Requests for reprints should be sent to Dr. Peter Suedfeld, Department of Psychology, University College, Rutgers University, New Brunswick, New Jersey 08903.
Helper-Sufferer Similarity and a Specific Request for Help: Bystander Intervention During a Peace Demonstration
Article first published online: 31 JUL 2006
Journal of Applied Social Psychology
Volume 2, Issue 1, pages 17–23, March 1972
How to Cite
Suedfeld, P., Bochner, S. and Wnek, D. (1972), Helper-Sufferer Similarity and a Specific Request for Help: Bystander Intervention During a Peace Demonstration. Journal of Applied Social Psychology, 2: 17–23. doi: 10.1111/j.1559-1816.1972.tb01260.x
- Issue published online: 31 JUL 2006
- Article first published online: 31 JUL 2006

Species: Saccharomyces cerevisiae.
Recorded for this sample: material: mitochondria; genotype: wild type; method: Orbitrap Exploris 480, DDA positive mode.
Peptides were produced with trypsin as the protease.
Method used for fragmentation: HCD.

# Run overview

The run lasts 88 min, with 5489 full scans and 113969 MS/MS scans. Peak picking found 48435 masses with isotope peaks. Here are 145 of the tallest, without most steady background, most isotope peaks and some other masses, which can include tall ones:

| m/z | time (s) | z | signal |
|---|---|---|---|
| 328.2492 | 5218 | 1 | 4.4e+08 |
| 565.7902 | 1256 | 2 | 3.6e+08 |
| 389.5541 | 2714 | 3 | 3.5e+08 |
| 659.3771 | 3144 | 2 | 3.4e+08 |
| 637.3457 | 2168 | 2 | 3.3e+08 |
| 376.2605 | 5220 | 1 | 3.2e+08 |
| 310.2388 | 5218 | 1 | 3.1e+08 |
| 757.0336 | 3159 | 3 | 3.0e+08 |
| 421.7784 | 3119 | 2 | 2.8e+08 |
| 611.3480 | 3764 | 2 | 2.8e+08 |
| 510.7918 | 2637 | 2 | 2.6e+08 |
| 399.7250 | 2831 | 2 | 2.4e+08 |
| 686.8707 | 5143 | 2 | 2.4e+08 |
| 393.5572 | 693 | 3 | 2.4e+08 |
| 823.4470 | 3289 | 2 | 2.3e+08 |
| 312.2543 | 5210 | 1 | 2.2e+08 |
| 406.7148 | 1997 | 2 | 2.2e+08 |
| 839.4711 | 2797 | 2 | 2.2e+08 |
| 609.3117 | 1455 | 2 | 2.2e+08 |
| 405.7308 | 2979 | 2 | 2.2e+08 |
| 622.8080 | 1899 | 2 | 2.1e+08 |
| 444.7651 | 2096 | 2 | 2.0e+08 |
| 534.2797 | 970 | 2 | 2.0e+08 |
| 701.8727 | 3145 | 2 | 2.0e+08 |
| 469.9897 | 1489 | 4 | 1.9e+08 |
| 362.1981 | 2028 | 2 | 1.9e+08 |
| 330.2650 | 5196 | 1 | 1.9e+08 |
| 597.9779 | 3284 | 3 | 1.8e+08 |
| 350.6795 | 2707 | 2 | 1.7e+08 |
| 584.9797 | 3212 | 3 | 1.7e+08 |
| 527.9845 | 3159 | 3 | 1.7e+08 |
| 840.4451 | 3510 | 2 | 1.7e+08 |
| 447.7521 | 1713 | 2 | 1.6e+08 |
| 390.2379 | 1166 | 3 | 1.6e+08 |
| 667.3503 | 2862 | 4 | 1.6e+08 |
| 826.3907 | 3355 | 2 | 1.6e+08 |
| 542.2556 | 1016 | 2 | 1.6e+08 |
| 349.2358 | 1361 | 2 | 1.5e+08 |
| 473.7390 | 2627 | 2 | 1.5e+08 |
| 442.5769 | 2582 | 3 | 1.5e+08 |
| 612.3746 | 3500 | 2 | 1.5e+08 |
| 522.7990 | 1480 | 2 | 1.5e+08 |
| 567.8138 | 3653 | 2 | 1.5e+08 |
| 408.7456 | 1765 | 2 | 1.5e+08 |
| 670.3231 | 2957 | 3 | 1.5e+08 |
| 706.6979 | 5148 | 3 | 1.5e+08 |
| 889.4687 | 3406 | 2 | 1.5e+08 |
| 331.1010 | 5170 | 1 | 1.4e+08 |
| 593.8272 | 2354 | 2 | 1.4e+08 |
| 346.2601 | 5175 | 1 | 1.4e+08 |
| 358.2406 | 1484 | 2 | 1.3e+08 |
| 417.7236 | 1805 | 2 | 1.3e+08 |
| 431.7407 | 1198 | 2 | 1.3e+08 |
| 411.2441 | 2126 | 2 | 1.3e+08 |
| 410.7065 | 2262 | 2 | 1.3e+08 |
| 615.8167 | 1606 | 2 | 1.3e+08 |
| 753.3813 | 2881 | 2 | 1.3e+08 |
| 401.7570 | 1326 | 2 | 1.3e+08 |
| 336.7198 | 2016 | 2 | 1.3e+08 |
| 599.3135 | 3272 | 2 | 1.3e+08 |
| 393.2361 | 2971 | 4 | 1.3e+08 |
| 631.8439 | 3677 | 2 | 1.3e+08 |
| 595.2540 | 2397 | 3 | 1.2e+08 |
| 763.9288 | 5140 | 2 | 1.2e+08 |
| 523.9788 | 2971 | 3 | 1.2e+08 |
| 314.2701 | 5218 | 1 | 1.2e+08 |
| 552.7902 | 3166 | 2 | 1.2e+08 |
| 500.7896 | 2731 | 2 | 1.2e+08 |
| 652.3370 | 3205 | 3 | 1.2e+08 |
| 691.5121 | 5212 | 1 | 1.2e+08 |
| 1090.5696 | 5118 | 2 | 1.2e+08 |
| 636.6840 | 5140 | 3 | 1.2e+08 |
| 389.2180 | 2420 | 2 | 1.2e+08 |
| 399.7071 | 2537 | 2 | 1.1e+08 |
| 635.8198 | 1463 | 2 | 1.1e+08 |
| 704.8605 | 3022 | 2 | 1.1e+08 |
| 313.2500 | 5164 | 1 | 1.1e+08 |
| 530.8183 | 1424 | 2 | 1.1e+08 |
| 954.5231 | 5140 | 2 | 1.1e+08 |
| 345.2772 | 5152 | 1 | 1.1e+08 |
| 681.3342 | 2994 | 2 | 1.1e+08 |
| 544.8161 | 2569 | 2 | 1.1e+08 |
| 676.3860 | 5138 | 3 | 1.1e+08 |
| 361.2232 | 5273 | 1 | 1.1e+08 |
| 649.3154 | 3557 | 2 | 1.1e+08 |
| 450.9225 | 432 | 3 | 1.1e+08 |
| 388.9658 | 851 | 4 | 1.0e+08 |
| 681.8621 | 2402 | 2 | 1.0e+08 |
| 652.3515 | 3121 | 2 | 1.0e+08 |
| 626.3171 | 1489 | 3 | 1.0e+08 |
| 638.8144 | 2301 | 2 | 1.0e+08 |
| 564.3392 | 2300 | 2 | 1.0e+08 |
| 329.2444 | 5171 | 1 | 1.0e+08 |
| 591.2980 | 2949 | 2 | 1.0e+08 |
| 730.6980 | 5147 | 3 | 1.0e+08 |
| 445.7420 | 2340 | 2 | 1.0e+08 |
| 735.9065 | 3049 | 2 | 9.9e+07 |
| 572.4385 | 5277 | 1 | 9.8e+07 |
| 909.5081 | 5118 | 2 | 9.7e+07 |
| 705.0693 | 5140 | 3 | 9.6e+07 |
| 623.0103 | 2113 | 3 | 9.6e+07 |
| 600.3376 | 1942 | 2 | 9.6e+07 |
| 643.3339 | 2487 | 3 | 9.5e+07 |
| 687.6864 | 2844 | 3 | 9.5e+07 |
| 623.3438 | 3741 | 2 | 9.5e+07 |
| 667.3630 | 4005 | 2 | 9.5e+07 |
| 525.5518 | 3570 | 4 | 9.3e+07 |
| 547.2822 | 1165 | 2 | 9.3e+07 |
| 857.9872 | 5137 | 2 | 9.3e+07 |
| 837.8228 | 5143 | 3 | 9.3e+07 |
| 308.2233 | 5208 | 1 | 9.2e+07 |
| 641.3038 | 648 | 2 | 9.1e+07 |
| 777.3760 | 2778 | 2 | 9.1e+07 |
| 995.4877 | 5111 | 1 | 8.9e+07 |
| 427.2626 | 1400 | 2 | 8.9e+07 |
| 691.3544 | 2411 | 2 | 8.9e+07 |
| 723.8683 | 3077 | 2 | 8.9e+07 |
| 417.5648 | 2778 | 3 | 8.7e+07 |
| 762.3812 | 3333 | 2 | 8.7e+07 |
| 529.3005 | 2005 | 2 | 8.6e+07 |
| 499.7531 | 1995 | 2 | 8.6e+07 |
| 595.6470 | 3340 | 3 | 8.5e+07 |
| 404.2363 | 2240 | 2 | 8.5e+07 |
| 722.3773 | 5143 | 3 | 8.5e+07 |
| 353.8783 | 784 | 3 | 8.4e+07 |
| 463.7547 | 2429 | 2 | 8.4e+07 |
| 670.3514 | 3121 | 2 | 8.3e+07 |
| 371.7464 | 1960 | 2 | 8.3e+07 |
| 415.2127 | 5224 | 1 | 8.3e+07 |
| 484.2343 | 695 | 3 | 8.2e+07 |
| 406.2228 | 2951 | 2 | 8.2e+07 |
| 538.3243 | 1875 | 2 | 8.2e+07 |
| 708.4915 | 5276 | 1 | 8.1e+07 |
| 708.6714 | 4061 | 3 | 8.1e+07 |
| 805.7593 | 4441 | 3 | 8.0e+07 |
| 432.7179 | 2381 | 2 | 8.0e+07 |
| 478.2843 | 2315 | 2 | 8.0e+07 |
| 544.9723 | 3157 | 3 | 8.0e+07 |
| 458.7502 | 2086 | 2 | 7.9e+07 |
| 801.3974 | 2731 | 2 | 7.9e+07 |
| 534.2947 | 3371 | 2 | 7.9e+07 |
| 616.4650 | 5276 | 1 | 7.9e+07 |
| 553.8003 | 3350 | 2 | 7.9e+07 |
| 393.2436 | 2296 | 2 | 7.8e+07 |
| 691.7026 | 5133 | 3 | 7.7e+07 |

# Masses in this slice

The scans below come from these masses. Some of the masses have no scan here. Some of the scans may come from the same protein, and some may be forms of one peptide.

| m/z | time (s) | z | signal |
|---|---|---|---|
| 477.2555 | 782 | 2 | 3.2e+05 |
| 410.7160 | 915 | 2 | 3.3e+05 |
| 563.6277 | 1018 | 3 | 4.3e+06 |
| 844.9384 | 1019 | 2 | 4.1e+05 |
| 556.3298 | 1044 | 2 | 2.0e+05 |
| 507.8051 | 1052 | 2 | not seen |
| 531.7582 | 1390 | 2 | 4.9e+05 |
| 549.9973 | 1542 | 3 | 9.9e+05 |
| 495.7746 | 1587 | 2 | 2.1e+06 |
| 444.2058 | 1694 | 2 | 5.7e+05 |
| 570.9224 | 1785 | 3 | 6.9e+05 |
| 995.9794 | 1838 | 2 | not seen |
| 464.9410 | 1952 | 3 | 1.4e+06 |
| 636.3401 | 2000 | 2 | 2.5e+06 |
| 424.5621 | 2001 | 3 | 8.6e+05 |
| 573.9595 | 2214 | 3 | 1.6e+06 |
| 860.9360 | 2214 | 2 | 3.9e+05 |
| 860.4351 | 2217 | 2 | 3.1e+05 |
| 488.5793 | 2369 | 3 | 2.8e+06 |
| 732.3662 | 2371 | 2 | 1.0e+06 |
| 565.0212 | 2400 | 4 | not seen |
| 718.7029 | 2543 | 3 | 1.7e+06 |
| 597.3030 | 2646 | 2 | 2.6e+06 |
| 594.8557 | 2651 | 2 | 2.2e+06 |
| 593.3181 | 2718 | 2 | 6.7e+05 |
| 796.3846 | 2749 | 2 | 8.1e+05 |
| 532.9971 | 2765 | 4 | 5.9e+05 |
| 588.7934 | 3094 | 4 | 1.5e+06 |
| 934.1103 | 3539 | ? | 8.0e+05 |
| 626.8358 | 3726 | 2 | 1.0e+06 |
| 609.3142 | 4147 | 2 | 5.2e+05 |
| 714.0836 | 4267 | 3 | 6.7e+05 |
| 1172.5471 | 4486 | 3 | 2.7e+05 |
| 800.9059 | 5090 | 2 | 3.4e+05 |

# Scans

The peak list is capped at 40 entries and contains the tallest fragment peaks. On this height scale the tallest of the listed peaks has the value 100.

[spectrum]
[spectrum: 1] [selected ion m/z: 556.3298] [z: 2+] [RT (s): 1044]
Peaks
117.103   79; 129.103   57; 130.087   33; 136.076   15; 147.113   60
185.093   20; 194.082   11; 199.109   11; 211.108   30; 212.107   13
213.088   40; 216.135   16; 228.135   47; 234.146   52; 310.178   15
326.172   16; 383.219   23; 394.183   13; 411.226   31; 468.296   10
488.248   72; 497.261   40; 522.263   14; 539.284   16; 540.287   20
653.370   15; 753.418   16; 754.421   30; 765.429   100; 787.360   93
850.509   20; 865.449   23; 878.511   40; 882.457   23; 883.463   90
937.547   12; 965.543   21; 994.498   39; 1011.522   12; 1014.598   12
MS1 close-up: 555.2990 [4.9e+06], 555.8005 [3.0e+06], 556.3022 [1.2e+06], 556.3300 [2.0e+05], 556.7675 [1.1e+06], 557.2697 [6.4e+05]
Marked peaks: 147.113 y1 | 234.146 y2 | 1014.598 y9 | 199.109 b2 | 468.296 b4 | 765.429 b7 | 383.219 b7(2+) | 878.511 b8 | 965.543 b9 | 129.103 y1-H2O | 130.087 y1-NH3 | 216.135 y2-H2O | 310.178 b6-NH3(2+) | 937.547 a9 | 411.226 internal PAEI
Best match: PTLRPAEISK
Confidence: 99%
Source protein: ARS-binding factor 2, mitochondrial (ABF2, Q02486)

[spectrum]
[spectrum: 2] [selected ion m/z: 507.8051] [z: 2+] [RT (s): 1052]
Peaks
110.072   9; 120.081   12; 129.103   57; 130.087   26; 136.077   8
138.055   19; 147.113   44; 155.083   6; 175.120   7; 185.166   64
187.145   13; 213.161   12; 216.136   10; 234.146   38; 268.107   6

Eighty randomly selected male participants in the April 1971 pcace demonstration in Washington, D.C. were approached by a young women E v ho asked them to help her friend who was feeling ill. The “friend” was a young male E, in either conventional or “hip” clothing, who was displaying either a “Support Nixon” or a “Dump Nixon” sign. The dependent variable was a 5-point ordinal scale of cooperation with a series of specific requests, which ranged from going over to the distressed E to providing bus fare and help for both Es to leave the area and go home. All 80 Ss went to the E and 79 helped to some extent. There was more helping behavior in the morning than in the afternoon, when the program of activities had intensified; with Ss who were tested in the afternoon, the E displaying a “Support Nixon” sign attracted less helping behavior than the “Dump Nixon” condition. The dress manipulation (implicit attitudinal similarity) had no effect.